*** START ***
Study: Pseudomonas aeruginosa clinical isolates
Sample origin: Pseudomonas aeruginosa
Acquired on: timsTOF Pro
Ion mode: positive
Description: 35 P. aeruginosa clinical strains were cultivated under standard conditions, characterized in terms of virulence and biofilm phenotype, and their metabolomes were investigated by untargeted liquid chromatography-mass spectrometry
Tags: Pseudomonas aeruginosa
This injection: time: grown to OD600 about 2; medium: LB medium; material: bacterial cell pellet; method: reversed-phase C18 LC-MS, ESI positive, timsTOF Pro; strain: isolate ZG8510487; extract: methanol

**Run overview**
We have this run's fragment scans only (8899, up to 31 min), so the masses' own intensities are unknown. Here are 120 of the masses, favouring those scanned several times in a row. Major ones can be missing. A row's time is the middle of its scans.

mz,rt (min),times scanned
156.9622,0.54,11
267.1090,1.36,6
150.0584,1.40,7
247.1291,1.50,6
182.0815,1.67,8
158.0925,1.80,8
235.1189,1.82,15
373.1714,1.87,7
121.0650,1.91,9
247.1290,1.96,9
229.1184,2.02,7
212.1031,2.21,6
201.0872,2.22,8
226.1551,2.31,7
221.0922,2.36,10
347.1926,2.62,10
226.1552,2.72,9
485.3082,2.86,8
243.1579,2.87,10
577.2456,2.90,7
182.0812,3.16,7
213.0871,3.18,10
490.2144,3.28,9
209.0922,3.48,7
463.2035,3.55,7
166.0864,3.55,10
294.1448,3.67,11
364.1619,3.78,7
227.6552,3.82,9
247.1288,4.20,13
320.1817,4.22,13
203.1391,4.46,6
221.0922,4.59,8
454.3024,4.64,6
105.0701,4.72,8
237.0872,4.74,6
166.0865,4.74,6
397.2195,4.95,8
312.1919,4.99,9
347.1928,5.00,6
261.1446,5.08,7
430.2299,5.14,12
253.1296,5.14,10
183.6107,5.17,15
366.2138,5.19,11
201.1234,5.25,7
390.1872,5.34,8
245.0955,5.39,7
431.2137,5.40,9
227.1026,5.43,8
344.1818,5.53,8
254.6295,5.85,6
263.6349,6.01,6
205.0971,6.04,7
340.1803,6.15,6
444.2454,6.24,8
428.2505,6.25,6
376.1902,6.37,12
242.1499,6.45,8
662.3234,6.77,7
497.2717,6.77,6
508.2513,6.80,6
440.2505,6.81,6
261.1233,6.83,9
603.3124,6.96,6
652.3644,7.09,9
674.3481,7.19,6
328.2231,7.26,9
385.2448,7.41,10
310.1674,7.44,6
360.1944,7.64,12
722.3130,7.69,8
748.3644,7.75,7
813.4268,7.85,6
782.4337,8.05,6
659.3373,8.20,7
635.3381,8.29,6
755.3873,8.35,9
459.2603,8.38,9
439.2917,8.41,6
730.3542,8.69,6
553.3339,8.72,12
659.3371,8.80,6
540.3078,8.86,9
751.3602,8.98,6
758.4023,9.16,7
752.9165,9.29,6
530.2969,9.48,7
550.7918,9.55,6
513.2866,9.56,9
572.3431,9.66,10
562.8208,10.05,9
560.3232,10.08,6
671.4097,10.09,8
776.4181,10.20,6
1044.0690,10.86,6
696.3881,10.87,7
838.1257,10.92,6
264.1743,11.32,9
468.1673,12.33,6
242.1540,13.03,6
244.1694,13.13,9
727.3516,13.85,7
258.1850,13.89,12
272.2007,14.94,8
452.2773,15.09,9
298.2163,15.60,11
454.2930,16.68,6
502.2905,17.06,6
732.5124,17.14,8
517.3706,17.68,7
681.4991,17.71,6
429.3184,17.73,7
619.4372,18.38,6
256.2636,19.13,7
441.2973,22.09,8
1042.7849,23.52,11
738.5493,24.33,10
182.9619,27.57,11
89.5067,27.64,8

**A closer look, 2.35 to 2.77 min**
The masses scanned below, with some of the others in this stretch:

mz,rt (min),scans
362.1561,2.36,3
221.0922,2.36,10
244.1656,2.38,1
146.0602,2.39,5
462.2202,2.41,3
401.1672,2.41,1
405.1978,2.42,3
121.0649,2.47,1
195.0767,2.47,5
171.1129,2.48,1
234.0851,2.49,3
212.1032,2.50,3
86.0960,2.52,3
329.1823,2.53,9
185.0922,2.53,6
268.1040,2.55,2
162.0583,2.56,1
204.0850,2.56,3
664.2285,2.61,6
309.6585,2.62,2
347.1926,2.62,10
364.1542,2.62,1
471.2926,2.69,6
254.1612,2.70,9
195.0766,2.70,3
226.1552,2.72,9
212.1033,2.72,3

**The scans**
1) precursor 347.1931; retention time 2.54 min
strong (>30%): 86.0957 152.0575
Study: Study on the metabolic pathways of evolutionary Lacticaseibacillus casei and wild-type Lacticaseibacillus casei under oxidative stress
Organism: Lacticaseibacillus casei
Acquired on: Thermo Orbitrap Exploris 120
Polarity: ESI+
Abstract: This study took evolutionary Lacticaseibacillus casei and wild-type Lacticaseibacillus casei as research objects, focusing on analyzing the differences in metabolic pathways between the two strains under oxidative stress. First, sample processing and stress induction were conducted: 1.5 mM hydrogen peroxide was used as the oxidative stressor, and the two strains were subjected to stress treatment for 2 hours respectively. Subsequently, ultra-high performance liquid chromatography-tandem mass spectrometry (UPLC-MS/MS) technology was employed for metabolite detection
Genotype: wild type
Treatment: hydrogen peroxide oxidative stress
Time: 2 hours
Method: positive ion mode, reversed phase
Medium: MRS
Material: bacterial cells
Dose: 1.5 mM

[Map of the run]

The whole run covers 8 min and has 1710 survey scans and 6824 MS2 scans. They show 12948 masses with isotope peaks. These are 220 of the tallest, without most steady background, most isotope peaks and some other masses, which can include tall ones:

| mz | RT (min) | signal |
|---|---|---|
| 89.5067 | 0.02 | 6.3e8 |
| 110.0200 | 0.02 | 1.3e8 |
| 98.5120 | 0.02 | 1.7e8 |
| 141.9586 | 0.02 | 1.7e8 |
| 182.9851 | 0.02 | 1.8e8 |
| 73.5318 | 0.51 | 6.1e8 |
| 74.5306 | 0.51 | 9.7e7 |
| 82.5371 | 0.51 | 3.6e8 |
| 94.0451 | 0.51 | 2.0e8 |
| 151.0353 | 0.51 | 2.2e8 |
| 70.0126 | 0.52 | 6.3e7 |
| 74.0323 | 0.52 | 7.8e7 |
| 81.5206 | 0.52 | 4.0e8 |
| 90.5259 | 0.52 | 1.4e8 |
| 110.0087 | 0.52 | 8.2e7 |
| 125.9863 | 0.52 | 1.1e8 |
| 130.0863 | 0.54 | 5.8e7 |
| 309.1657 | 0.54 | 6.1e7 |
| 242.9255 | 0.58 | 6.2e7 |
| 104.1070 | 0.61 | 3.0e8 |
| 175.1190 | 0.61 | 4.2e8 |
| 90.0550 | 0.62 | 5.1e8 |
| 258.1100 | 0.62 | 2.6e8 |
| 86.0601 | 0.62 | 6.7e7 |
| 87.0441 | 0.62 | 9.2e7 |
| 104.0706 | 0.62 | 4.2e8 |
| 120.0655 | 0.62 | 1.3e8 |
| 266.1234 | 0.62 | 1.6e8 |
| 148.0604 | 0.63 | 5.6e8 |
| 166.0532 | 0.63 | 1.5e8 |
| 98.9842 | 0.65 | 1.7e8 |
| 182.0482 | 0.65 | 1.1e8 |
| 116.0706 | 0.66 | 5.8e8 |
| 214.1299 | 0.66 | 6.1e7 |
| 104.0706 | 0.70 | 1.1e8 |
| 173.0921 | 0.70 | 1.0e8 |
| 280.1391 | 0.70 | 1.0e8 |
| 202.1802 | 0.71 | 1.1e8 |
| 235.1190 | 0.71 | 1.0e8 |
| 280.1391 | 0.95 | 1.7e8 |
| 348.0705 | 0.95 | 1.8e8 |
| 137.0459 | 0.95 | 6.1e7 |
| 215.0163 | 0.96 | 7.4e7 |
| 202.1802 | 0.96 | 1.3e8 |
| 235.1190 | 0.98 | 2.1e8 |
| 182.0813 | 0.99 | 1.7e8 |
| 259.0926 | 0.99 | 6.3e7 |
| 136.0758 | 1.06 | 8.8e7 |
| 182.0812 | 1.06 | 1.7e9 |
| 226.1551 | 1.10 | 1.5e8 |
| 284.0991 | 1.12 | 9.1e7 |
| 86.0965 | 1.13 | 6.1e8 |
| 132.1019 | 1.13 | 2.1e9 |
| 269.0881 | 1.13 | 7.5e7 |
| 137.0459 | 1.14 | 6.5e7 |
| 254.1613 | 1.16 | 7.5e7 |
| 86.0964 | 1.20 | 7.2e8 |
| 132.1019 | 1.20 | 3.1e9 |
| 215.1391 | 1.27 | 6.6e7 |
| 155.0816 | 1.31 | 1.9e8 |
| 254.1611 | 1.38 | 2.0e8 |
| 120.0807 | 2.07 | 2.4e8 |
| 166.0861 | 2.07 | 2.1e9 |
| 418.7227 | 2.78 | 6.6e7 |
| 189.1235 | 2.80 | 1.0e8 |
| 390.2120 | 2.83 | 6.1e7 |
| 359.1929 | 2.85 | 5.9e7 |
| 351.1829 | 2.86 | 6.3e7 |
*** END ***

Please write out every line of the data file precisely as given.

Study: Pseudomonas aeruginosa clinical isolates
Sample origin: Pseudomonas aeruginosa
Acquired on: timsTOF Pro
Ion mode: positive
Description: 35 P. aeruginosa clinical strains were cultivated under standard conditions, characterized in terms of virulence and biofilm phenotype, and their metabolomes were investigated by untargeted liquid chromatography-mass spectrometry
Tags: Pseudomonas aeruginosa
This injection: time: grown to OD600 about 2; medium: LB medium; material: bacterial cell pellet; method: reversed-phase C18 LC-MS, ESI positive, timsTOF Pro; strain: isolate ZG8510487; extract: methanol

**Run overview**
We have this run's fragment scans only (8899, up to 31 min), so the masses' own intensities are unknown. Here are 120 of the masses, favouring those scanned several times in a row. Major ones can be missing. A row's time is the middle of its scans.

mz,rt (min),times scanned
156.9622,0.54,11
267.1090,1.36,6
150.0584,1.40,7
247.1291,1.50,6
182.0815,1.67,8
158.0925,1.80,8
235.1189,1.82,15
373.1714,1.87,7
121.0650,1.91,9
247.1290,1.96,9
229.1184,2.02,7
212.1031,2.21,6
201.0872,2.22,8
226.1551,2.31,7
221.0922,2.36,10
347.1926,2.62,10
226.1552,2.72,9
485.3082,2.86,8
243.1579,2.87,10
577.2456,2.90,7
182.0812,3.16,7
213.0871,3.18,10
490.2144,3.28,9
209.0922,3.48,7
463.2035,3.55,7
166.0864,3.55,10
294.1448,3.67,11
364.1619,3.78,7
227.6552,3.82,9
247.1288,4.20,13
320.1817,4.22,13
203.1391,4.46,6
221.0922,4.59,8
454.3024,4.64,6
105.0701,4.72,8
237.0872,4.74,6
166.0865,4.74,6
397.2195,4.95,8
312.1919,4.99,9
347.1928,5.00,6
261.1446,5.08,7
430.2299,5.14,12
253.1296,5.14,10
183.6107,5.17,15
366.2138,5.19,11
201.1234,5.25,7
390.1872,5.34,8
245.0955,5.39,7
431.2137,5.40,9
227.1026,5.43,8
344.1818,5.53,8
254.6295,5.85,6
263.6349,6.01,6
205.0971,6.04,7
340.1803,6.15,6
444.2454,6.24,8
428.2505,6.25,6
376.1902,6.37,12
242.1499,6.45,8
662.3234,6.77,7
497.2717,6.77,6
508.2513,6.80,6
440.2505,6.81,6
261.1233,6.83,9
603.3124,6.96,6
652.3644,7.09,9
674.3481,7.19,6
328.2231,7.26,9
385.2448,7.41,10
310.1674,7.44,6
360.1944,7.64,12
722.3130,7.69,8
748.3644,7.75,7
813.4268,7.85,6
782.4337,8.05,6
659.3373,8.20,7
635.3381,8.29,6
755.3873,8.35,9
459.2603,8.38,9
439.2917,8.41,6
730.3542,8.69,6
553.3339,8.72,12
659.3371,8.80,6
540.3078,8.86,9
751.3602,8.98,6
758.4023,9.16,7
752.9165,9.29,6
530.2969,9.48,7
550.7918,9.55,6
513.2866,9.56,9
572.3431,9.66,10
562.8208,10.05,9
560.3232,10.08,6
671.4097,10.09,8
776.4181,10.20,6
1044.0690,10.86,6
696.3881,10.87,7
838.1257,10.92,6
264.1743,11.32,9
468.1673,12.33,6
242.1540,13.03,6
244.1694,13.13,9
727.3516,13.85,7
258.1850,13.89,12
272.2007,14.94,8
452.2773,15.09,9
298.2163,15.60,11
454.2930,16.68,6
502.2905,17.06,6
732.5124,17.14,8
517.3706,17.68,7
681.4991,17.71,6
429.3184,17.73,7
619.4372,18.38,6
256.2636,19.13,7
441.2973,22.09,8
1042.7849,23.52,11
738.5493,24.33,10
182.9619,27.57,11
89.5067,27.64,8

**A closer look, 2.35 to 2.77 min**
The masses scanned below, with some of the others in this stretch:

mz,rt (min),scans
362.1561,2.36,3
221.0922,2.36,10
244.1656,2.38,1
146.0602,2.39,5
462.2202,2.41,3
401.1672,2.41,1
405.1978,2.42,3
121.0649,2.47,1
195.0767,2.47,5
171.1129,2.48,1
234.0851,2.49,3
212.1032,2.50,3
86.0960,2.52,3
329.1823,2.53,9
185.0922,2.53,6
268.1040,2.55,2
162.0583,2.56,1
204.0850,2.56,3
664.2285,2.61,6
309.6585,2.62,2
347.1926,2.62,10
364.1542,2.62,1
471.2926,2.69,6
254.1612,2.70,9
195.0766,2.70,3
226.1552,2.72,9
212.1033,2.72,3

**The scans**
1) precursor 347.1931; retention time 2.54 min
strong (>30%): 86.0957 152.0575
Study: Study on the metabolic pathways of evolutionary Lacticaseibacillus casei and wild-type Lacticaseibacillus casei under oxidative stress
Organism: Lacticaseibacillus casei
Acquired on: Thermo Orbitrap Exploris 120
Polarity: ESI+
Abstract: This study took evolutionary Lacticaseibacillus casei and wild-type Lacticaseibacillus casei as research objects, focusing on analyzing the differences in metabolic pathways between the two strains under oxidative stress. First, sample processing and stress induction were conducted: 1.5 mM hydrogen peroxide was used as the oxidative stressor, and the two strains were subjected to stress treatment for 2 hours respectively. Subsequently, ultra-high performance liquid chromatography-tandem mass spectrometry (UPLC-MS/MS) technology was employed for metabolite detection
Genotype: wild type
Treatment: hydrogen peroxide oxidative stress
Time: 2 hours
Method: positive ion mode, reversed phase
Medium: MRS
Material: bacterial cells
Dose: 1.5 mM

[Map of the run]

The whole run covers 8 min and has 1710 survey scans and 6824 MS2 scans. They show 12948 masses with isotope peaks. These are 220 of the tallest, without most steady background, most isotope peaks and some other masses, which can include tall ones:

| mz | RT (min) | signal |
|---|---|---|
| 89.5067 | 0.02 | 6.3e8 |
| 110.0200 | 0.02 | 1.3e8 |
| 98.5120 | 0.02 | 1.7e8 |
| 141.9586 | 0.02 | 1.7e8 |
| 182.9851 | 0.02 | 1.8e8 |
| 73.5318 | 0.51 | 6.1e8 |
| 74.5306 | 0.51 | 9.7e7 |
| 82.5371 | 0.51 | 3.6e8 |
| 94.0451 | 0.51 | 2.0e8 |
| 151.0353 | 0.51 | 2.2e8 |
| 70.0126 | 0.52 | 6.3e7 |
| 74.0323 | 0.52 | 7.8e7 |
| 81.5206 | 0.52 | 4.0e8 |
| 90.5259 | 0.52 | 1.4e8 |
| 110.0087 | 0.52 | 8.2e7 |
| 125.9863 | 0.52 | 1.1e8 |
| 130.0863 | 0.54 | 5.8e7 |
| 309.1657 | 0.54 | 6.1e7 |
| 242.9255 | 0.58 | 6.2e7 |
| 104.1070 | 0.61 | 3.0e8 |
| 175.1190 | 0.61 | 4.2e8 |
| 90.0550 | 0.62 | 5.1e8 |
| 258.1100 | 0.62 | 2.6e8 |
| 86.0601 | 0.62 | 6.7e7 |
| 87.0441 | 0.62 | 9.2e7 |
| 104.0706 | 0.62 | 4.2e8 |
| 120.0655 | 0.62 | 1.3e8 |
| 266.1234 | 0.62 | 1.6e8 |
| 148.0604 | 0.63 | 5.6e8 |
| 166.0532 | 0.63 | 1.5e8 |
| 98.9842 | 0.65 | 1.7e8 |
| 182.0482 | 0.65 | 1.1e8 |
| 116.0706 | 0.66 | 5.8e8 |
| 214.1299 | 0.66 | 6.1e7 |
| 104.0706 | 0.70 | 1.1e8 |
| 173.0921 | 0.70 | 1.0e8 |
| 280.1391 | 0.70 | 1.0e8 |
| 202.1802 | 0.71 | 1.1e8 |
| 235.1190 | 0.71 | 1.0e8 |
| 280.1391 | 0.95 | 1.7e8 |
| 348.0705 | 0.95 | 1.8e8 |
| 137.0459 | 0.95 | 6.1e7 |
| 215.0163 | 0.96 | 7.4e7 |
| 202.1802 | 0.96 | 1.3e8 |
| 235.1190 | 0.98 | 2.1e8 |
| 182.0813 | 0.99 | 1.7e8 |
| 259.0926 | 0.99 | 6.3e7 |
| 136.0758 | 1.06 | 8.8e7 |
| 182.0812 | 1.06 | 1.7e9 |
| 226.1551 | 1.10 | 1.5e8 |
| 284.0991 | 1.12 | 9.1e7 |
| 86.0965 | 1.13 | 6.1e8 |
| 132.1019 | 1.13 | 2.1e9 |
| 269.0881 | 1.13 | 7.5e7 |
| 137.0459 | 1.14 | 6.5e7 |
| 254.1613 | 1.16 | 7.5e7 |
| 86.0964 | 1.20 | 7.2e8 |
| 132.1019 | 1.20 | 3.1e9 |
| 215.1391 | 1.27 | 6.6e7 |
| 155.0816 | 1.31 | 1.9e8 |
| 254.1611 | 1.38 | 2.0e8 |
| 120.0807 | 2.07 | 2.4e8 |
| 166.0861 | 2.07 | 2.1e9 |
| 418.7227 | 2.78 | 6.6e7 |
| 189.1235 | 2.80 | 1.0e8 |
| 390.2120 | 2.83 | 6.1e7 |
| 359.1929 | 2.85 | 5.9e7 |
| 351.1829 | 2.86 | 6.3e7 |